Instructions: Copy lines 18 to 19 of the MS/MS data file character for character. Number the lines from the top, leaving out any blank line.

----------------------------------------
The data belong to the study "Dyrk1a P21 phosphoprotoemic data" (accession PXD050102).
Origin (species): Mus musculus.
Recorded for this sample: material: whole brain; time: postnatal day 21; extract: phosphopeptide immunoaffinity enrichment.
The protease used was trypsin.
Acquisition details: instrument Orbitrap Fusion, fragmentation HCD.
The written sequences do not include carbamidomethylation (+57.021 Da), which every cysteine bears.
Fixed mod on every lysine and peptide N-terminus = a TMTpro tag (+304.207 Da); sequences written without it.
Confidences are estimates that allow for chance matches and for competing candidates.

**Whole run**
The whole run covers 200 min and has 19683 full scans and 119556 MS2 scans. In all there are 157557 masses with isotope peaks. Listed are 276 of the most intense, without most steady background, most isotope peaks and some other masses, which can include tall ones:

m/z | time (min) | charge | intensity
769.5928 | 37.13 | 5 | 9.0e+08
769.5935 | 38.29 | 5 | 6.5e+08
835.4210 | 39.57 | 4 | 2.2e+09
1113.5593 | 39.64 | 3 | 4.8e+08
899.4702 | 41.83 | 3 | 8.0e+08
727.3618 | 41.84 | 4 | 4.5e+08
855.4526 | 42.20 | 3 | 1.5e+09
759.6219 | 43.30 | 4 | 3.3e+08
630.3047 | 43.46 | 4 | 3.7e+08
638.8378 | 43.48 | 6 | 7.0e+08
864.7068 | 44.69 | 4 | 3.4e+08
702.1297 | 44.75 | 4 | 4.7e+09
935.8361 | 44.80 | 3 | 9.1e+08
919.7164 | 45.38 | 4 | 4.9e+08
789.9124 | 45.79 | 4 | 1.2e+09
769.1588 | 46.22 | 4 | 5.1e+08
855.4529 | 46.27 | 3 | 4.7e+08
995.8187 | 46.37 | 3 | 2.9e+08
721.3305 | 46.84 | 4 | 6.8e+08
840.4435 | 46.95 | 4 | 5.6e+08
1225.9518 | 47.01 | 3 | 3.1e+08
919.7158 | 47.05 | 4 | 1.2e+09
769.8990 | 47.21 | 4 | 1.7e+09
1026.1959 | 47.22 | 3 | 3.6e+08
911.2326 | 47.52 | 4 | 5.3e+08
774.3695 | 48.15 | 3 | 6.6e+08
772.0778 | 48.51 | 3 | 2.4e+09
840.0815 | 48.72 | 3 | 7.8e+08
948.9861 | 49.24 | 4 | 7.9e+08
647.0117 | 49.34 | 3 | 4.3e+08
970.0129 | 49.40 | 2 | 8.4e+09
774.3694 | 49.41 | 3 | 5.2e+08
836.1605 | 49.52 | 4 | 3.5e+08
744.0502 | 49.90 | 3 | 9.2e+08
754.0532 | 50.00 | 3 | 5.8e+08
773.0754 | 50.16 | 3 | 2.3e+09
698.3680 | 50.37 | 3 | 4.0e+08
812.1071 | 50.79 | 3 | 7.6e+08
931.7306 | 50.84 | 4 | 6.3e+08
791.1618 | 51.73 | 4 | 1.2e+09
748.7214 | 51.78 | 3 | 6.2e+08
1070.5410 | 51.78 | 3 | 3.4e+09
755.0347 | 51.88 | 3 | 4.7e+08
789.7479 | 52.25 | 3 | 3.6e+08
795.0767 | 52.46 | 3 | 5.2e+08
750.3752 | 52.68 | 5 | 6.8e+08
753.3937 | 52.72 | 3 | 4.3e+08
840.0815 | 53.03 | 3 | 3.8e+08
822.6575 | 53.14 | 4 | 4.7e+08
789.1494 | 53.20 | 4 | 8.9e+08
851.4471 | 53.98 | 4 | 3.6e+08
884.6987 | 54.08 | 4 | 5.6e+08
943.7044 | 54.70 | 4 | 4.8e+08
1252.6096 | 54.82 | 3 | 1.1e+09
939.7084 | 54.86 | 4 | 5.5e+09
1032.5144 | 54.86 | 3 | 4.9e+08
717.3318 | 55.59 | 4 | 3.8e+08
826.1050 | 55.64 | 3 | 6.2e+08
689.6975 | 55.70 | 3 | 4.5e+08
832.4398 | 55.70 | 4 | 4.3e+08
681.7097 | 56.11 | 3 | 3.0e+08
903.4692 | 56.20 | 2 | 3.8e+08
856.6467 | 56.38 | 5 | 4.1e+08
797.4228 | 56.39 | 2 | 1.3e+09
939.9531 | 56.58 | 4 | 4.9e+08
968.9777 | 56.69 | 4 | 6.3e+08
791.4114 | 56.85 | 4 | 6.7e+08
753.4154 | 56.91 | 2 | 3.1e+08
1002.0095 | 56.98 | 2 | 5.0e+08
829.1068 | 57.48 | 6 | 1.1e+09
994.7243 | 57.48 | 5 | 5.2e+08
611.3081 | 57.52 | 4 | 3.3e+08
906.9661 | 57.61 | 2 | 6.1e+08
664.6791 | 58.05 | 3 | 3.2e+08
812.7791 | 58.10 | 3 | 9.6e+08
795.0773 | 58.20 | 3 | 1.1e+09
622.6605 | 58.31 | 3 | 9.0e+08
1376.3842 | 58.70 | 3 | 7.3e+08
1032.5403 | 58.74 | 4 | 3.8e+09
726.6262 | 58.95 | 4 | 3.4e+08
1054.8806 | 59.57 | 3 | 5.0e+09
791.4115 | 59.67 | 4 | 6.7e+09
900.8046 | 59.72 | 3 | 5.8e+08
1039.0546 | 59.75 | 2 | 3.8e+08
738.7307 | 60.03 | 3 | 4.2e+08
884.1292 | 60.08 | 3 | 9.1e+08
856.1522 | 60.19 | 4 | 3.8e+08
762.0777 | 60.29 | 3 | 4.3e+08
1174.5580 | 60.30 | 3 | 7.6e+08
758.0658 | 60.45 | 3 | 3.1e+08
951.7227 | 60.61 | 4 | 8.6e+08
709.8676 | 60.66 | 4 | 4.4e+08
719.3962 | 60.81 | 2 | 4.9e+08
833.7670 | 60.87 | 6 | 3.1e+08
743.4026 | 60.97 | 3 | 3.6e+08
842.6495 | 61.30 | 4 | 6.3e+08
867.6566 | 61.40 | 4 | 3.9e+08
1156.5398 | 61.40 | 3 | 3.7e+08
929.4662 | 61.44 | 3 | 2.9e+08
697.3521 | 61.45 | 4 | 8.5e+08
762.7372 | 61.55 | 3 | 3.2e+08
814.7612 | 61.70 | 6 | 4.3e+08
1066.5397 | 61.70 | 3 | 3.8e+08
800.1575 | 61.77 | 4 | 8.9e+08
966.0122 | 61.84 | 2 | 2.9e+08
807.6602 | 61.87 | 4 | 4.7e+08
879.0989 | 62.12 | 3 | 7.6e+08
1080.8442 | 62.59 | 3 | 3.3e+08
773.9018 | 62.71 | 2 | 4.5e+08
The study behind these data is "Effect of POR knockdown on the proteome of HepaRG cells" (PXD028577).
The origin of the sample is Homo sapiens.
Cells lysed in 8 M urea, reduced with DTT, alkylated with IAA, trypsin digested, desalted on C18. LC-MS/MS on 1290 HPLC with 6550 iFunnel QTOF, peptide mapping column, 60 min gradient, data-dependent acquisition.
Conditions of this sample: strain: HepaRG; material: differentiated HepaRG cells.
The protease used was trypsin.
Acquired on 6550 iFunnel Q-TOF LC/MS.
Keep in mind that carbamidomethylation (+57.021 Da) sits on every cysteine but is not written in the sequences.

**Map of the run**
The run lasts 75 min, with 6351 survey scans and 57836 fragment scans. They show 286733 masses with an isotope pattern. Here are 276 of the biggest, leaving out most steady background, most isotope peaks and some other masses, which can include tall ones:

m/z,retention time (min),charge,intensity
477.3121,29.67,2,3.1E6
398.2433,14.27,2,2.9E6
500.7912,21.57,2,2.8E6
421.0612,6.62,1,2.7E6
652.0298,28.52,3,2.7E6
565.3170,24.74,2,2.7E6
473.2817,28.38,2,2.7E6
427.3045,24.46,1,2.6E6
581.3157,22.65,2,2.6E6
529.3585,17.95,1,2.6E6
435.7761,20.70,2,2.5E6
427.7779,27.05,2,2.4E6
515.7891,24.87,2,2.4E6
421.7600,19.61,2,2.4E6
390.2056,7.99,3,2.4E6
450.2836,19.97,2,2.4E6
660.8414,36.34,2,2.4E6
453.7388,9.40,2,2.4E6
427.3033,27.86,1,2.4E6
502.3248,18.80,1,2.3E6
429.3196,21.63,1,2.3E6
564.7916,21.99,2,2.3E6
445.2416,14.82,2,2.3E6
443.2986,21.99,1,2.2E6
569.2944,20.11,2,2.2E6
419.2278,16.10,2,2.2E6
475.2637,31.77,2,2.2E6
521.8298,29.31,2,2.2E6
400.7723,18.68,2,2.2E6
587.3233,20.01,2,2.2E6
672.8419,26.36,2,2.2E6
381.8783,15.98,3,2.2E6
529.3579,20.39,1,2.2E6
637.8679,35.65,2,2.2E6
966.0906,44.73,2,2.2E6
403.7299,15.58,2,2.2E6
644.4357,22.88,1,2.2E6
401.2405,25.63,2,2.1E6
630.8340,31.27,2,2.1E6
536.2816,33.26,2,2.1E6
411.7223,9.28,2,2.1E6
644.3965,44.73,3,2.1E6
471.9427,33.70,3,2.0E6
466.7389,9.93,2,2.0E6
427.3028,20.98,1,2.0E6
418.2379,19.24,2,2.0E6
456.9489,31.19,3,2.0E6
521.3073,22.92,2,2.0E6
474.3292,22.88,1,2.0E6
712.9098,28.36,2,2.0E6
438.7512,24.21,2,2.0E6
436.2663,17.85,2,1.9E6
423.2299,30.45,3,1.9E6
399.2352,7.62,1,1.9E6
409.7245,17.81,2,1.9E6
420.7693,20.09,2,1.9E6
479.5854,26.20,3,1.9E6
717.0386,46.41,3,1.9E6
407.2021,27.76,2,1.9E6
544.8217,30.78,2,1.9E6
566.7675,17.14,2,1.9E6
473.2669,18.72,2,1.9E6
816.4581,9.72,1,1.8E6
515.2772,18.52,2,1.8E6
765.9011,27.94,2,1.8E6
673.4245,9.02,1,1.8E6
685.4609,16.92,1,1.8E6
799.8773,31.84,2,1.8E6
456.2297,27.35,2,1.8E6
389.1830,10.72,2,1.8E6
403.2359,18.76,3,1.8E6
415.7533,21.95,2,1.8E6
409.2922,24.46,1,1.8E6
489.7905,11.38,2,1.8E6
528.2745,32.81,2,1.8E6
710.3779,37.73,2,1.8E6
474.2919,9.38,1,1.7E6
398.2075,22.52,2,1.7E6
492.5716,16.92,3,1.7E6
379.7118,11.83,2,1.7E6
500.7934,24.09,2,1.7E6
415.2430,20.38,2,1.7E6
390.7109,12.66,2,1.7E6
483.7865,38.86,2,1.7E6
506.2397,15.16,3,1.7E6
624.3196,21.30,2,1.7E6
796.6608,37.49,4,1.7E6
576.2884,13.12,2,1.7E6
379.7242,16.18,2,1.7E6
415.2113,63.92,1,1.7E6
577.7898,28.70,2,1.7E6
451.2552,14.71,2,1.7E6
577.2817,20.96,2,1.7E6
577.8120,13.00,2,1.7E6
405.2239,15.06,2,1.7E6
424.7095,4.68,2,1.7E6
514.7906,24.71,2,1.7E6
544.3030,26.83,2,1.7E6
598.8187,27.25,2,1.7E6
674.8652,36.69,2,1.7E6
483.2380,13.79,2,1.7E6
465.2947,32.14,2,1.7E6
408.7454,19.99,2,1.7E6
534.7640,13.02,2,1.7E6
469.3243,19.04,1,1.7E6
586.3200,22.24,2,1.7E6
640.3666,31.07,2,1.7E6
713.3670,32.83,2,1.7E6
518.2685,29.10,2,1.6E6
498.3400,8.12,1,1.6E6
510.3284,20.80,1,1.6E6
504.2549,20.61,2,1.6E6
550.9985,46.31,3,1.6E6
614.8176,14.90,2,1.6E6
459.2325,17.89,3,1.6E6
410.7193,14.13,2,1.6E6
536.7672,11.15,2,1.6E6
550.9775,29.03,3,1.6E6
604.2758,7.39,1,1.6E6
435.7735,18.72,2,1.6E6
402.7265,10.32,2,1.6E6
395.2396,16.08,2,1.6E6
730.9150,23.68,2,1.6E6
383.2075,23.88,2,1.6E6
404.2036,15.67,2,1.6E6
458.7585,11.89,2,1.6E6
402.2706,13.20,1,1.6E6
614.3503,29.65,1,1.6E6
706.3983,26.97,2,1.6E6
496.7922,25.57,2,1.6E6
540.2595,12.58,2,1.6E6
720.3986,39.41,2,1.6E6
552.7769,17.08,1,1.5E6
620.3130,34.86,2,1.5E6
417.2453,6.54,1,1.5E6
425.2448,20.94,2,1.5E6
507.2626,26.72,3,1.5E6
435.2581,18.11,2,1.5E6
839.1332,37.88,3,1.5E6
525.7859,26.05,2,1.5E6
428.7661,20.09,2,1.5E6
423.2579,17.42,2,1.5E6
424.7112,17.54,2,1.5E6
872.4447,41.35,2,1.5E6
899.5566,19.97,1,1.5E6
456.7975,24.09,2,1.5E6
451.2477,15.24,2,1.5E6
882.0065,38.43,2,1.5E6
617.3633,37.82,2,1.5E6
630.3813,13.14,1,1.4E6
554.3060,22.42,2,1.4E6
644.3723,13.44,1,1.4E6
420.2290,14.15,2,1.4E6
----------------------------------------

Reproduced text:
855.4526 | 42.20 | 3 | 1.5e+09
759.6219 | 43.30 | 4 | 3.3e+08